RBC's hedge fund pays more than Brevan Howard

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When choosing to work for a hedge fund, traders and portfolio managers often face the choice of going for an ‘institutional’-sized fund, where the job security is comparatively high but the pay is comparatively low, or going for a smaller player, where the risk of collapse is much greater, but a select group of partners divide the any profits up between them.

BlueBay Asset Management, the hedge fund owned by Royal Bank of Canada, appears to offer the best of both worlds. Despite relatively static profits for the year to 31 March 2015, it’s been hiring and paying its staff as much – if not more – than it’s more turbulent rivals.

BlueBay paid out £68.7bn to its employees, according to accounts just released on Companies House in the UK. This equates to an average of £202.9k ($308.2k) per head.

Yes, this might be lower than the likes of Goldman Sachs, but it still compares well to its fellow hedge funds. Brevan Howard, for instance, paid an average of £180k ($273.4k) to its 178 employees last year, while the latest figures for Bluecrest Asset Management show mean payouts of £236k ($359k).

And while Brevan Howard has dispensed with the services of some its key employees over the past 12 months – and churn of traders remains an issue at Bluecrest – BlueBay has been expanding.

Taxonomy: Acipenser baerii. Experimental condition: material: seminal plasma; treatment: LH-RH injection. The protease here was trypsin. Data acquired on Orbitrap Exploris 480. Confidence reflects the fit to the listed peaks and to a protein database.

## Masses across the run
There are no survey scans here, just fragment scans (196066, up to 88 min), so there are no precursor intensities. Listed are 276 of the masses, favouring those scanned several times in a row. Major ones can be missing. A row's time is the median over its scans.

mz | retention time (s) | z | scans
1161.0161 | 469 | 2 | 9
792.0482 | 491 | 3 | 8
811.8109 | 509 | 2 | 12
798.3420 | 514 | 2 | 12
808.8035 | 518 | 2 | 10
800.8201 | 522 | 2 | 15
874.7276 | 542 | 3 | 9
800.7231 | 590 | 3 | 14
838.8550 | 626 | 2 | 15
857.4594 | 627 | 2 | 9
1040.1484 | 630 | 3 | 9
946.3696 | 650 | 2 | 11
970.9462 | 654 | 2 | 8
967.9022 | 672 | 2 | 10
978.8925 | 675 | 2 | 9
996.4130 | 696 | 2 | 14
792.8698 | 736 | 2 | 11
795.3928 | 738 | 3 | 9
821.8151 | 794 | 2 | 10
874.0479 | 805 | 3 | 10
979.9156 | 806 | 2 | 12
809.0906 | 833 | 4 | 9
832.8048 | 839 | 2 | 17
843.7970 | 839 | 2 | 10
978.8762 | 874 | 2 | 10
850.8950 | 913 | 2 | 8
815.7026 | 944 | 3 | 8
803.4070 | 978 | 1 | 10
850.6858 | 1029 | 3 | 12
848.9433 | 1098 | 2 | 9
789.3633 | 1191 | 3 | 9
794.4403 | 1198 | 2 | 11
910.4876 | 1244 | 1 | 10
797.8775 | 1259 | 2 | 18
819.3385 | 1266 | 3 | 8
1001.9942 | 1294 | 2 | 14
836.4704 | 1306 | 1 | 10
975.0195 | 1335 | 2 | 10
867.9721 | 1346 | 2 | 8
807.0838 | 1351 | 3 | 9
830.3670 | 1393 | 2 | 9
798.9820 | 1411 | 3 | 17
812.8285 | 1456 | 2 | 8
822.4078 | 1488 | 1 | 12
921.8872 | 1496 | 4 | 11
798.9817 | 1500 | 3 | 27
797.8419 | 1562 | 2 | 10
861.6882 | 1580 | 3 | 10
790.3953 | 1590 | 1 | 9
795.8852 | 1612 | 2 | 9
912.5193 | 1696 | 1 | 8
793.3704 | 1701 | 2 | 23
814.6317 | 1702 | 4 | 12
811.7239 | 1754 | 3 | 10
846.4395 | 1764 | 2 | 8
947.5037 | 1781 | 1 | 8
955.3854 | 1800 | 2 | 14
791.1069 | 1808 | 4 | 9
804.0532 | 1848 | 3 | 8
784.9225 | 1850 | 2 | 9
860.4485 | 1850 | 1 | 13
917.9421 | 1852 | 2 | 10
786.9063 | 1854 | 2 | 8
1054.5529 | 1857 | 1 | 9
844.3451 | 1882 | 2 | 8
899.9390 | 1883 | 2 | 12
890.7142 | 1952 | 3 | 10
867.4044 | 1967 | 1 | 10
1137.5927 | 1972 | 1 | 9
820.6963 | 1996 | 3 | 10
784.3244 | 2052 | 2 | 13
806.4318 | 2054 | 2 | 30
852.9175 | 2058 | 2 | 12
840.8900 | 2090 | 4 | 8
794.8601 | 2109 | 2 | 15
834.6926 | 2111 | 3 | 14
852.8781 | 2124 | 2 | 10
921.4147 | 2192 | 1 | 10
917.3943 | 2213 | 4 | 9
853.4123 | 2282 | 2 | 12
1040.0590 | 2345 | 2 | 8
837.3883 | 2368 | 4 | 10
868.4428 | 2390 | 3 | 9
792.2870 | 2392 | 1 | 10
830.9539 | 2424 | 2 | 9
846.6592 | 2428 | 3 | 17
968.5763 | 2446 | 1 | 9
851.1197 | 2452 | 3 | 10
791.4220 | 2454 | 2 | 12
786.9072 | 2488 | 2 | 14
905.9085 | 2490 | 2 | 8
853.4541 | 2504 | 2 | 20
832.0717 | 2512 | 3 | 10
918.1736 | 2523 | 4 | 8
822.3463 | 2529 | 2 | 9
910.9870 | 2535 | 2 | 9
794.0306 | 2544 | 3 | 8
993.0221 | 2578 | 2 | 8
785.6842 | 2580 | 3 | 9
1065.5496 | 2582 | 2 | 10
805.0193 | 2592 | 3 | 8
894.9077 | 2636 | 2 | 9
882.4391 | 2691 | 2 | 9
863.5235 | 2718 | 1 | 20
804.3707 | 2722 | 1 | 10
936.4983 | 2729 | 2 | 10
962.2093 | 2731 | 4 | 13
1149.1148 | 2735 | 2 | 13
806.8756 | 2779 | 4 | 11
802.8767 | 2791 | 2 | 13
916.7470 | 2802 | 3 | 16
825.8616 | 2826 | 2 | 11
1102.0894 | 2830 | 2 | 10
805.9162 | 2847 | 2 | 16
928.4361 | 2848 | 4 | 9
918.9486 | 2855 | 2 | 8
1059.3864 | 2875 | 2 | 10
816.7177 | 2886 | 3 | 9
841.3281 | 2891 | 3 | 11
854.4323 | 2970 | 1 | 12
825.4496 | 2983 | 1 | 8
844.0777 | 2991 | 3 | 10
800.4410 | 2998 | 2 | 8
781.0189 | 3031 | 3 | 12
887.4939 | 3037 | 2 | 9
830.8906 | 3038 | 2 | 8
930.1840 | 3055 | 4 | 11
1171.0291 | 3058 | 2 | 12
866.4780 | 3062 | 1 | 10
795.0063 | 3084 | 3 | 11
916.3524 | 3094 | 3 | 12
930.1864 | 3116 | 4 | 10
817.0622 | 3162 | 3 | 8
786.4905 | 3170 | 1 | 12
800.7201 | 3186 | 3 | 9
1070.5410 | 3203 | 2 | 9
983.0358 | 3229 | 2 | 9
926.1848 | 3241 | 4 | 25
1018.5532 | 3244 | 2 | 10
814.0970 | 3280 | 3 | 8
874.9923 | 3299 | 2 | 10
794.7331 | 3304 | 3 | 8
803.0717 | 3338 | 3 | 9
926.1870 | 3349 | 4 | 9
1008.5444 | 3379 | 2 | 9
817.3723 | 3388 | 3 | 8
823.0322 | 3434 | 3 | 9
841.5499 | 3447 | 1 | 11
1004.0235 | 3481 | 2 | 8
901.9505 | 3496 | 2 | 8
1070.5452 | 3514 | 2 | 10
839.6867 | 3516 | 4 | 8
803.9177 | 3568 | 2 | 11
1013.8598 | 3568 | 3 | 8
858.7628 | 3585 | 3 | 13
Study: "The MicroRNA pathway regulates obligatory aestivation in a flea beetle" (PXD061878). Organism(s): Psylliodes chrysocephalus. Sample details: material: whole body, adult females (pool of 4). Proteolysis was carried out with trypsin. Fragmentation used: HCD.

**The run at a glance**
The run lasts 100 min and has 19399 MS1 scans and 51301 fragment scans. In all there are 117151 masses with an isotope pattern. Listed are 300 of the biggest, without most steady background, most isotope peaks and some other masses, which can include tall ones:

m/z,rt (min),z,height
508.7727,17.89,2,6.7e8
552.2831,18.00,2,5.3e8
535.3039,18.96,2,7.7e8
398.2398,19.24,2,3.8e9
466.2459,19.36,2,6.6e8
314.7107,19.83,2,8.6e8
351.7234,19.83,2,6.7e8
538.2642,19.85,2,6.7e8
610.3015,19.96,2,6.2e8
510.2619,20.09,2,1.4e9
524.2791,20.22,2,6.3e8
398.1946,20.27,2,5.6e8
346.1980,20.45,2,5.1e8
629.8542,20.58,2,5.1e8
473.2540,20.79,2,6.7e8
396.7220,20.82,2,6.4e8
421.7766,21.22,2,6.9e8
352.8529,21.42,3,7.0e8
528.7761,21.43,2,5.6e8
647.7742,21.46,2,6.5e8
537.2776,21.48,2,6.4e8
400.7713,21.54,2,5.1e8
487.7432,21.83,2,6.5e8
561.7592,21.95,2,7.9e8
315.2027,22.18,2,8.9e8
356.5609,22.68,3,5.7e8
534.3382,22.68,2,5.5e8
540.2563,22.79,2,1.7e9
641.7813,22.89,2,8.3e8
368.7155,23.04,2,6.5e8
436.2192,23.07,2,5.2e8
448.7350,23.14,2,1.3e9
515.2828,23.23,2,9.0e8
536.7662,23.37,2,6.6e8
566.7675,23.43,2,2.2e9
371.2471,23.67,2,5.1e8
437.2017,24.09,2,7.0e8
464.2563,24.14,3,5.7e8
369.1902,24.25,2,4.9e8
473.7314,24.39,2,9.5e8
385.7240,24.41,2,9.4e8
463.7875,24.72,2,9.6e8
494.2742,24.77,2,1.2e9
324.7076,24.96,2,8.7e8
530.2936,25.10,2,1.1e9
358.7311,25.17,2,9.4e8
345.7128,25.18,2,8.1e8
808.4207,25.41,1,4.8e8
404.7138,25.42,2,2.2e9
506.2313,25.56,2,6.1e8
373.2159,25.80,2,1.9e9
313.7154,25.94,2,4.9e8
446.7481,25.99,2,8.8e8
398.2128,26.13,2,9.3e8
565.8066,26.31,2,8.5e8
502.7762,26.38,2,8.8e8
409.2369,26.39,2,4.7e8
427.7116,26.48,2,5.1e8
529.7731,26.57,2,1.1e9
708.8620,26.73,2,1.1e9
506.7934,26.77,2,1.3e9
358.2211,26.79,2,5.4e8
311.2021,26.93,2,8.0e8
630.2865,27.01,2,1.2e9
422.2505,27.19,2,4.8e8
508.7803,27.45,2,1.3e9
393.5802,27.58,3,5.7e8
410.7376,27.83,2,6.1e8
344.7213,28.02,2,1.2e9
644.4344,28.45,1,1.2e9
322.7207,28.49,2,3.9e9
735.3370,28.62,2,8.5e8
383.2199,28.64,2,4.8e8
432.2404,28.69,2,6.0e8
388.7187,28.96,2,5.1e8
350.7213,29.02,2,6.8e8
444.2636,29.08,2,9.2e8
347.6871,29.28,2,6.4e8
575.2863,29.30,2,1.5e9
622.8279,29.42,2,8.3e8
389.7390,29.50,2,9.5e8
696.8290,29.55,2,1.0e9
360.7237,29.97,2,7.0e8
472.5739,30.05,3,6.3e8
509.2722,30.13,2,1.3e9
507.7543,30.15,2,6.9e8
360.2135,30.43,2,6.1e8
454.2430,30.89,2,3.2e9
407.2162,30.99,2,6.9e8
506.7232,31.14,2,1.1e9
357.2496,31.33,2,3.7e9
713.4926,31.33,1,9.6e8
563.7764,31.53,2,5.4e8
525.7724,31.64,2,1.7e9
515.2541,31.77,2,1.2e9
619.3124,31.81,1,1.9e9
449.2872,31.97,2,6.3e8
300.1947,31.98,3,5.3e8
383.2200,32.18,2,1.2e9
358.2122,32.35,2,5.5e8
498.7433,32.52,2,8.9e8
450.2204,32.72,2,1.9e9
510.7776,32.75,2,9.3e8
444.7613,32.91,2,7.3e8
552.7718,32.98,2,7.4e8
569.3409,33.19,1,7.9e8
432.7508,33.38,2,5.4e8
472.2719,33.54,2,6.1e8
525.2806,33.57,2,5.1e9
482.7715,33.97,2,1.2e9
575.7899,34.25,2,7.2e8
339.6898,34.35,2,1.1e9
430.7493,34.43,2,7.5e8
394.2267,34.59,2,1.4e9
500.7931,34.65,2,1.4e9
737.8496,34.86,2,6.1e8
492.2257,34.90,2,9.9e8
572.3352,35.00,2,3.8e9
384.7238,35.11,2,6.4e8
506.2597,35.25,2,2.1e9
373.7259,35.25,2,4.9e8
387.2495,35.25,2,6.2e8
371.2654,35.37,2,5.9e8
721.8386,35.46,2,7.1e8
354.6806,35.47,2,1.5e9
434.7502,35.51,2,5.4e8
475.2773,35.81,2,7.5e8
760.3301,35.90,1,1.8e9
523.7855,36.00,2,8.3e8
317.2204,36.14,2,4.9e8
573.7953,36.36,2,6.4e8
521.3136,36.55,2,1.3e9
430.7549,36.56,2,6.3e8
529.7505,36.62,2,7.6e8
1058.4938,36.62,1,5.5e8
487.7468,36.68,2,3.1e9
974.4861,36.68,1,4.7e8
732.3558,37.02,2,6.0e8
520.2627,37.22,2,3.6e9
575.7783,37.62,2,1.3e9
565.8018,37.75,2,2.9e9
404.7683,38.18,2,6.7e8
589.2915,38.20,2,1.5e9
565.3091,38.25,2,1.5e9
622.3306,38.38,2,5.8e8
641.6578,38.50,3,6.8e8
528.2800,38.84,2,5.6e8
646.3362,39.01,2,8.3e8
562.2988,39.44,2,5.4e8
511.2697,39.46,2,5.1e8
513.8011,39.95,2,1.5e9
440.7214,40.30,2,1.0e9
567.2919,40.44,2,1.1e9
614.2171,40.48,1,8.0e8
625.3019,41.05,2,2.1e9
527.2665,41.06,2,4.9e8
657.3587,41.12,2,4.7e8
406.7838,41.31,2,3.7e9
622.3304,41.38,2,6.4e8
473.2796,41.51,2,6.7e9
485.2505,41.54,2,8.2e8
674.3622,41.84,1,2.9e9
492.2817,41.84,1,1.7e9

During the 12 months to March 2015, BlueBay made revenues of £228.2bn. It has 335 employees, up from 297 in the year ended 31 March 2014. The majority of these (186) do work in infrastructure roles, but investment management headcount has been expanding nonetheless. BlueBay now has 80 people in money management roles, up from 71 at the same point in 2014.

Still, at the other end of the spectrum it can be very lucrative to work for a small hedge fund. Baupost Group, the Boston-headquartered hedge fund, has also just released the results for its London operation.

It paid its six employees £6.5m, or an average of £1.08m. However, four of its employees work in investment management and two in administrative roles, so this compensation pot is unlikely to be divided equally.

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